Agreement and validity of pharmacy data versus self-report for use of osteoporosis medications among chronic glucocorticoid users
Department of Quantitative Health Sciences
Alendronate; Databases as Topic; Diphosphonates; Drug Prescriptions; Drug Utilization; Etidronic Acid; Female; Glucocorticoids; Health Care Surveys; Humans; Male; Middle Aged; Osteoporosis; Patient Compliance; *Pharmacies; Process Assessment (Health Care); Quality of Health Care; *Self Disclosure; Time Factors
Bioinformatics | Biostatistics | Epidemiology | Health Services Research
PURPOSE: Pharmacy and linked claims databases are commonly used to determine medication receipt as a measure of quality of care. However, these data sources have not been previously compared with self-reported data for receipt of medications used for glucocorticoid-induced osteoporosis (GIOP).
METHODS: Using databases from a national managed care organization (MCO), we identified 6282 chronic glucocorticoid users (60+ days in 18 months). We compared self-reported current use of alendronate, risedronate, calcitonin, and raloxifene (reference standard) to different intervals of preceding pharmacy data to determine agreement, sensitivity, specificity, and positive and negative predictive values of the pharmacy data.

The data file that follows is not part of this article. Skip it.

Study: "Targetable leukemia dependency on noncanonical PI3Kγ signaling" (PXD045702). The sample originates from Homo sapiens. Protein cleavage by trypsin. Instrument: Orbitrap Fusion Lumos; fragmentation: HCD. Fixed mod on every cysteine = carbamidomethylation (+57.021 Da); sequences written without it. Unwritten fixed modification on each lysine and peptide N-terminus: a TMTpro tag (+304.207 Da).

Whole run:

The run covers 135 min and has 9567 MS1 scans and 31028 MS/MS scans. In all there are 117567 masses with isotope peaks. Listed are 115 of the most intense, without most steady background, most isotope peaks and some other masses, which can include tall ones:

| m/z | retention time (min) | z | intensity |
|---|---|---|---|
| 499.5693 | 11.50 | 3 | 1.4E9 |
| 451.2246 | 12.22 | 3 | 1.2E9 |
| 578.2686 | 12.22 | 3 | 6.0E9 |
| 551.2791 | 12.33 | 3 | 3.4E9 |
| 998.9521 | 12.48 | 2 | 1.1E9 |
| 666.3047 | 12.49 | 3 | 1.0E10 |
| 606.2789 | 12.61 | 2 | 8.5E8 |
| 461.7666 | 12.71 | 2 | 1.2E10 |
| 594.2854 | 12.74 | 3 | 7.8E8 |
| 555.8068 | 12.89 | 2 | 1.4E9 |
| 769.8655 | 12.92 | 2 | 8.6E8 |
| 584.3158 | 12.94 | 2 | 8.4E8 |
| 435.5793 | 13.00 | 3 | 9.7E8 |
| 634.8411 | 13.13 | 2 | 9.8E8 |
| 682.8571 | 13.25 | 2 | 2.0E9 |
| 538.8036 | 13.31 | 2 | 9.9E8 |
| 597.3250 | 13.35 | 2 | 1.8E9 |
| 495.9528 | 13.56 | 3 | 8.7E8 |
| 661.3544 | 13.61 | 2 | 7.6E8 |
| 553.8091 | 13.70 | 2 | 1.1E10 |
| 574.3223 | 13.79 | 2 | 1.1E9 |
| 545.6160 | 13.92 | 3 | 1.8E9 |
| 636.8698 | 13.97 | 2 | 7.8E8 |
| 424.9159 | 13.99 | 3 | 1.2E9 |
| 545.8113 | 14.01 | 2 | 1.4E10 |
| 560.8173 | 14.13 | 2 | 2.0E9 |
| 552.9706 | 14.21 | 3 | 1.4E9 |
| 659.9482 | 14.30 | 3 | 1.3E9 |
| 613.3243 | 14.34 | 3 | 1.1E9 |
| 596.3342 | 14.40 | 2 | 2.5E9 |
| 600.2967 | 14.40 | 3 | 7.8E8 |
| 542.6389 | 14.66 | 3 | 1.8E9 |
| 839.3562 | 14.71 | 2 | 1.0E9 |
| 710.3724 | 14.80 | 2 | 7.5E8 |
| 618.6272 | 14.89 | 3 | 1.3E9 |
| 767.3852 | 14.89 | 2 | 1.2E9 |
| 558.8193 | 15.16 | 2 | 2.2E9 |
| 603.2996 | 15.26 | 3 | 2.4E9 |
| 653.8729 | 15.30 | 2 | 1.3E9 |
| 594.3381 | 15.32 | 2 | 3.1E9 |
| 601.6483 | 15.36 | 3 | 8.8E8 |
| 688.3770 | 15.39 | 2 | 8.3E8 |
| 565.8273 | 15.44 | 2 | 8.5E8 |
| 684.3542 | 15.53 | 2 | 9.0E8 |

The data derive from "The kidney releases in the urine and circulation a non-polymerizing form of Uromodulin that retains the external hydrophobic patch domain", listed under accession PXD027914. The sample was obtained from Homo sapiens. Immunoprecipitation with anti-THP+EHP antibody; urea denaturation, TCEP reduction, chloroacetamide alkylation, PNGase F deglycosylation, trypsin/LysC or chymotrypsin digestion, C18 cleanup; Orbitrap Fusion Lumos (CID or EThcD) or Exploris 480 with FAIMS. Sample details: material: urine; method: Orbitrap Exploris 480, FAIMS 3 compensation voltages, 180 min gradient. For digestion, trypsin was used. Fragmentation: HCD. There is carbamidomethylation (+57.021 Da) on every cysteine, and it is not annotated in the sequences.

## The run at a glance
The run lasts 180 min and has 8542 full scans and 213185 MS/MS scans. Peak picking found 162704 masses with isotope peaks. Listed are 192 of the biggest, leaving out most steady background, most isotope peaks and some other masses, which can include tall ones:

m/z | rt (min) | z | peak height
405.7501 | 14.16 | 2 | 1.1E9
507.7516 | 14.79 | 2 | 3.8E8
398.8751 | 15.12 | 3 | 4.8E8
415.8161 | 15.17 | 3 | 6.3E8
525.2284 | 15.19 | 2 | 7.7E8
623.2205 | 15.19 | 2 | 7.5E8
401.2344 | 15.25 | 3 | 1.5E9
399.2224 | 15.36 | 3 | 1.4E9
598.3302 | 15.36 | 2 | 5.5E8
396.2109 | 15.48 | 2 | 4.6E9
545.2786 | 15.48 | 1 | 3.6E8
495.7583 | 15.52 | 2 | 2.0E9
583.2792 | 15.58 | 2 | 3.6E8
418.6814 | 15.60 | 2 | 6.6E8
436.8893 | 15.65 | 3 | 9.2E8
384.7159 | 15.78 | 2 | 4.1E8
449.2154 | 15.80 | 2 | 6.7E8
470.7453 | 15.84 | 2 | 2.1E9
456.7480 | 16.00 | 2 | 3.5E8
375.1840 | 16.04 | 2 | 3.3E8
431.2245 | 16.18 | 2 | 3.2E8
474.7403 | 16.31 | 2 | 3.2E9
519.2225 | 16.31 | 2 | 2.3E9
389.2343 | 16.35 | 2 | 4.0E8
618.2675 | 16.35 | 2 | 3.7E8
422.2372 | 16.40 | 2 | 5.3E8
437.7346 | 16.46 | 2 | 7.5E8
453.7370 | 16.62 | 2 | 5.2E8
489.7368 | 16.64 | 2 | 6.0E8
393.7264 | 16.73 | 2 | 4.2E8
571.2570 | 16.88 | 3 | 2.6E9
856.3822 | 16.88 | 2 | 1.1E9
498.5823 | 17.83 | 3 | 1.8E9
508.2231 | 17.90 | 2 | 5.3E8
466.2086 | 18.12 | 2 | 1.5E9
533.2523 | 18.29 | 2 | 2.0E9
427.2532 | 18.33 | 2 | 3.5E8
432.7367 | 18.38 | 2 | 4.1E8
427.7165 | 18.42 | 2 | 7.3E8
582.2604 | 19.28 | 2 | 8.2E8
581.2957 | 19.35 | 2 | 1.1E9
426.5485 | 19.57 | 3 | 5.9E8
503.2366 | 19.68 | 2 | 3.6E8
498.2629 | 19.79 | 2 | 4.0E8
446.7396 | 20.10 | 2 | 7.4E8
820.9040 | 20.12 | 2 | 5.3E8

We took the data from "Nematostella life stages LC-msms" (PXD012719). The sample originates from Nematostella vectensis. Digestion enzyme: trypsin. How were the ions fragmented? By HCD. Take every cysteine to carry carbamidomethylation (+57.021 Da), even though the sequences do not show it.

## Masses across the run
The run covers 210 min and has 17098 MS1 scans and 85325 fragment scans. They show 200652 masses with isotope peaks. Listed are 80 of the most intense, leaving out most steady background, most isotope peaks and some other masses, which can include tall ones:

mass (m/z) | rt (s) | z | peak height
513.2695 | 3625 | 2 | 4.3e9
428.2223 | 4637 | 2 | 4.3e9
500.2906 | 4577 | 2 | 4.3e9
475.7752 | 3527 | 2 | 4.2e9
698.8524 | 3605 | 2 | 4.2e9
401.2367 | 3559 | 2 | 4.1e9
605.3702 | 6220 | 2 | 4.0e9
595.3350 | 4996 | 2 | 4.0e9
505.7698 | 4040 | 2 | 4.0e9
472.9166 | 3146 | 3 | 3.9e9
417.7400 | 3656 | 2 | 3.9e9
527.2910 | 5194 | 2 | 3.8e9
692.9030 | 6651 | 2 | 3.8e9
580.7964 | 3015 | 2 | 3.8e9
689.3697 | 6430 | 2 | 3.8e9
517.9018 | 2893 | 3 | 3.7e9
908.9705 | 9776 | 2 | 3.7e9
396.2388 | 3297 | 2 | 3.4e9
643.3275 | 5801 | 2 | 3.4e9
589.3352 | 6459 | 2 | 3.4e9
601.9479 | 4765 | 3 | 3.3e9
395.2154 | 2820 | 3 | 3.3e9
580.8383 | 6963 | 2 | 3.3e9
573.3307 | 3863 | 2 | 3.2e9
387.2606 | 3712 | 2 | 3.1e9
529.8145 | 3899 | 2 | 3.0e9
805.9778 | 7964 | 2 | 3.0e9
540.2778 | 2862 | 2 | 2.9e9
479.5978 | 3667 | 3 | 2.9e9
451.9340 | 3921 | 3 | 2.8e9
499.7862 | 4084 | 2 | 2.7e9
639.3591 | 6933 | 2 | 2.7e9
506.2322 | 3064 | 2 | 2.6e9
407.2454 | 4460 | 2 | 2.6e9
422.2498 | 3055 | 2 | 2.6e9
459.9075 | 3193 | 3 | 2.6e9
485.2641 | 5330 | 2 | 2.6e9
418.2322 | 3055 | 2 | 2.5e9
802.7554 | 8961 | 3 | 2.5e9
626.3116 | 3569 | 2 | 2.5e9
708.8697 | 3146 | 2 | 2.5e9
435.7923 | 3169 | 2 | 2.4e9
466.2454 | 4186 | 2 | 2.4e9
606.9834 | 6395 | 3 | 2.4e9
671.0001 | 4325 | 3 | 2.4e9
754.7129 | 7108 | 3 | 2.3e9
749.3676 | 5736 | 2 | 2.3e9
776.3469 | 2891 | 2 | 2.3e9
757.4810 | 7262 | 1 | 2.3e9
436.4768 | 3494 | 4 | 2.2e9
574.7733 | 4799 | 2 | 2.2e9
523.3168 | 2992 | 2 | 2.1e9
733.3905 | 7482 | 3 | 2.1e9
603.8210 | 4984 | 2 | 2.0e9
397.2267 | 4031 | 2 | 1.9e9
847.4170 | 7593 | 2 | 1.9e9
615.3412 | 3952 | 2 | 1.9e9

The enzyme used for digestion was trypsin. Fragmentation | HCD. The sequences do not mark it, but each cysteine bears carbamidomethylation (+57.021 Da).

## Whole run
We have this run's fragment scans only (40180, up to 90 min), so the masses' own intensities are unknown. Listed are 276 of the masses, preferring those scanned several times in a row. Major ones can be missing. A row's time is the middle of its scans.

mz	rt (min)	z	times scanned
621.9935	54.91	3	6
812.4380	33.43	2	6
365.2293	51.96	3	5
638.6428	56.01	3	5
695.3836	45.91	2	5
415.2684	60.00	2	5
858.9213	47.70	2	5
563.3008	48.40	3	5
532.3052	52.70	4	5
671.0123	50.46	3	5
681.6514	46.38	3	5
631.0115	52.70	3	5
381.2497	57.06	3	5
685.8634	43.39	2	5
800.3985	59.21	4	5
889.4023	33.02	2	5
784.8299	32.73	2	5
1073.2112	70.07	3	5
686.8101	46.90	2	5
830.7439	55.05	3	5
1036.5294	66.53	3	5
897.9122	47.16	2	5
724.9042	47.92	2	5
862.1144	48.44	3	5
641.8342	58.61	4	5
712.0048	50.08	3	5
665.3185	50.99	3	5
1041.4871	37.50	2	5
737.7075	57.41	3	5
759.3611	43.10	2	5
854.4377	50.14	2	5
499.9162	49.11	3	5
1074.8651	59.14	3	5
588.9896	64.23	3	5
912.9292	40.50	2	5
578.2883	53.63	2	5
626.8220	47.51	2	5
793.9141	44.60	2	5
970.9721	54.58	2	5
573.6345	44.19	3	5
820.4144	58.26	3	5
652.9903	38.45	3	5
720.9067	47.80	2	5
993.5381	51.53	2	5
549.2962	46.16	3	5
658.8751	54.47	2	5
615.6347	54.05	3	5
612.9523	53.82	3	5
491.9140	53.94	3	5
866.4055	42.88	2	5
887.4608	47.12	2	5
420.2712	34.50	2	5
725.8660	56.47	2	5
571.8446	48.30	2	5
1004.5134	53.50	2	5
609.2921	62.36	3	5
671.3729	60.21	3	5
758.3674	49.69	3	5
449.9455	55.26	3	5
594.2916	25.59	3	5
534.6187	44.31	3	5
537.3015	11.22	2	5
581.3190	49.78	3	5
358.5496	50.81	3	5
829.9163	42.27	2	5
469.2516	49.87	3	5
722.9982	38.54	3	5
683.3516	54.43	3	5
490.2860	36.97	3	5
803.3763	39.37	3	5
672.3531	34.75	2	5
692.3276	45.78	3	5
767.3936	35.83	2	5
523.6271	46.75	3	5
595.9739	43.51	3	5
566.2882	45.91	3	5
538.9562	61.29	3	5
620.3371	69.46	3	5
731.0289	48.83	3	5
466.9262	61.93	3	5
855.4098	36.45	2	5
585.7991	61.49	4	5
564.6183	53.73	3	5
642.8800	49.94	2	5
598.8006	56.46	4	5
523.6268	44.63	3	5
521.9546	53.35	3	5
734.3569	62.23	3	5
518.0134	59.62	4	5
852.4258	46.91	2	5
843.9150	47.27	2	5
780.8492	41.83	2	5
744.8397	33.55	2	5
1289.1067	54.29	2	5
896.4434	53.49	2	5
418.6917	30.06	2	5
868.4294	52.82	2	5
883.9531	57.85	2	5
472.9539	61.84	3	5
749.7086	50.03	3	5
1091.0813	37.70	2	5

RESULTS: Survey respondents (n = 2363) were mean +/- SD age 53 +/- 14 years old, 70% women, and 78% Caucasian. Agreement between self-reported and pharmacy data ranged from Kappa = 0.64 (95%CI 0.53-0.75) (calcitonin) to 0.80 (0.76-0.84) (alendronate). The positive predictive value of a filled prescription in the pharmacy database in the prior 6 months exceeded 90% compared to the reference standard of self-reported current bisphosphonate use. However, the 6-month interval of pharmacy data failed to capture >25% of self-reported current bisphosphonate users. The optimal interval of pharmacy data to distinguish between current and past bisphosphonate users was 120-180 days.
CONCLUSIONS: Among chronic glucocorticoid users enrolled in managed care, underreporting of current osteoporosis medication use was uncommon, and agreement between self-report and pharmacy data was high. Use of pharmacy data alone is unlikely to underestimate quality of osteoporosis care, but different intervals of pharmacy data have important implications on the ability to identify current users of osteoporosis medications.
DOI of Published Version
Pharmacoepidemiol Drug Saf. 2006 Oct;15(10):710-8. Link to article on publisher's site
Pharmacoepidemiology and drug safety
Curtis, Jeffrey R.; Westfall, Andrew O.; Allison, Jeroan J.; Freeman, Allison; Kovac, Stacey H.; and Saag, Kenneth G., "Agreement and validity of pharmacy data versus self-report for use of osteoporosis medications among chronic glucocorticoid users" (2006). Quantitative Health Sciences Publications and Presentations. 808.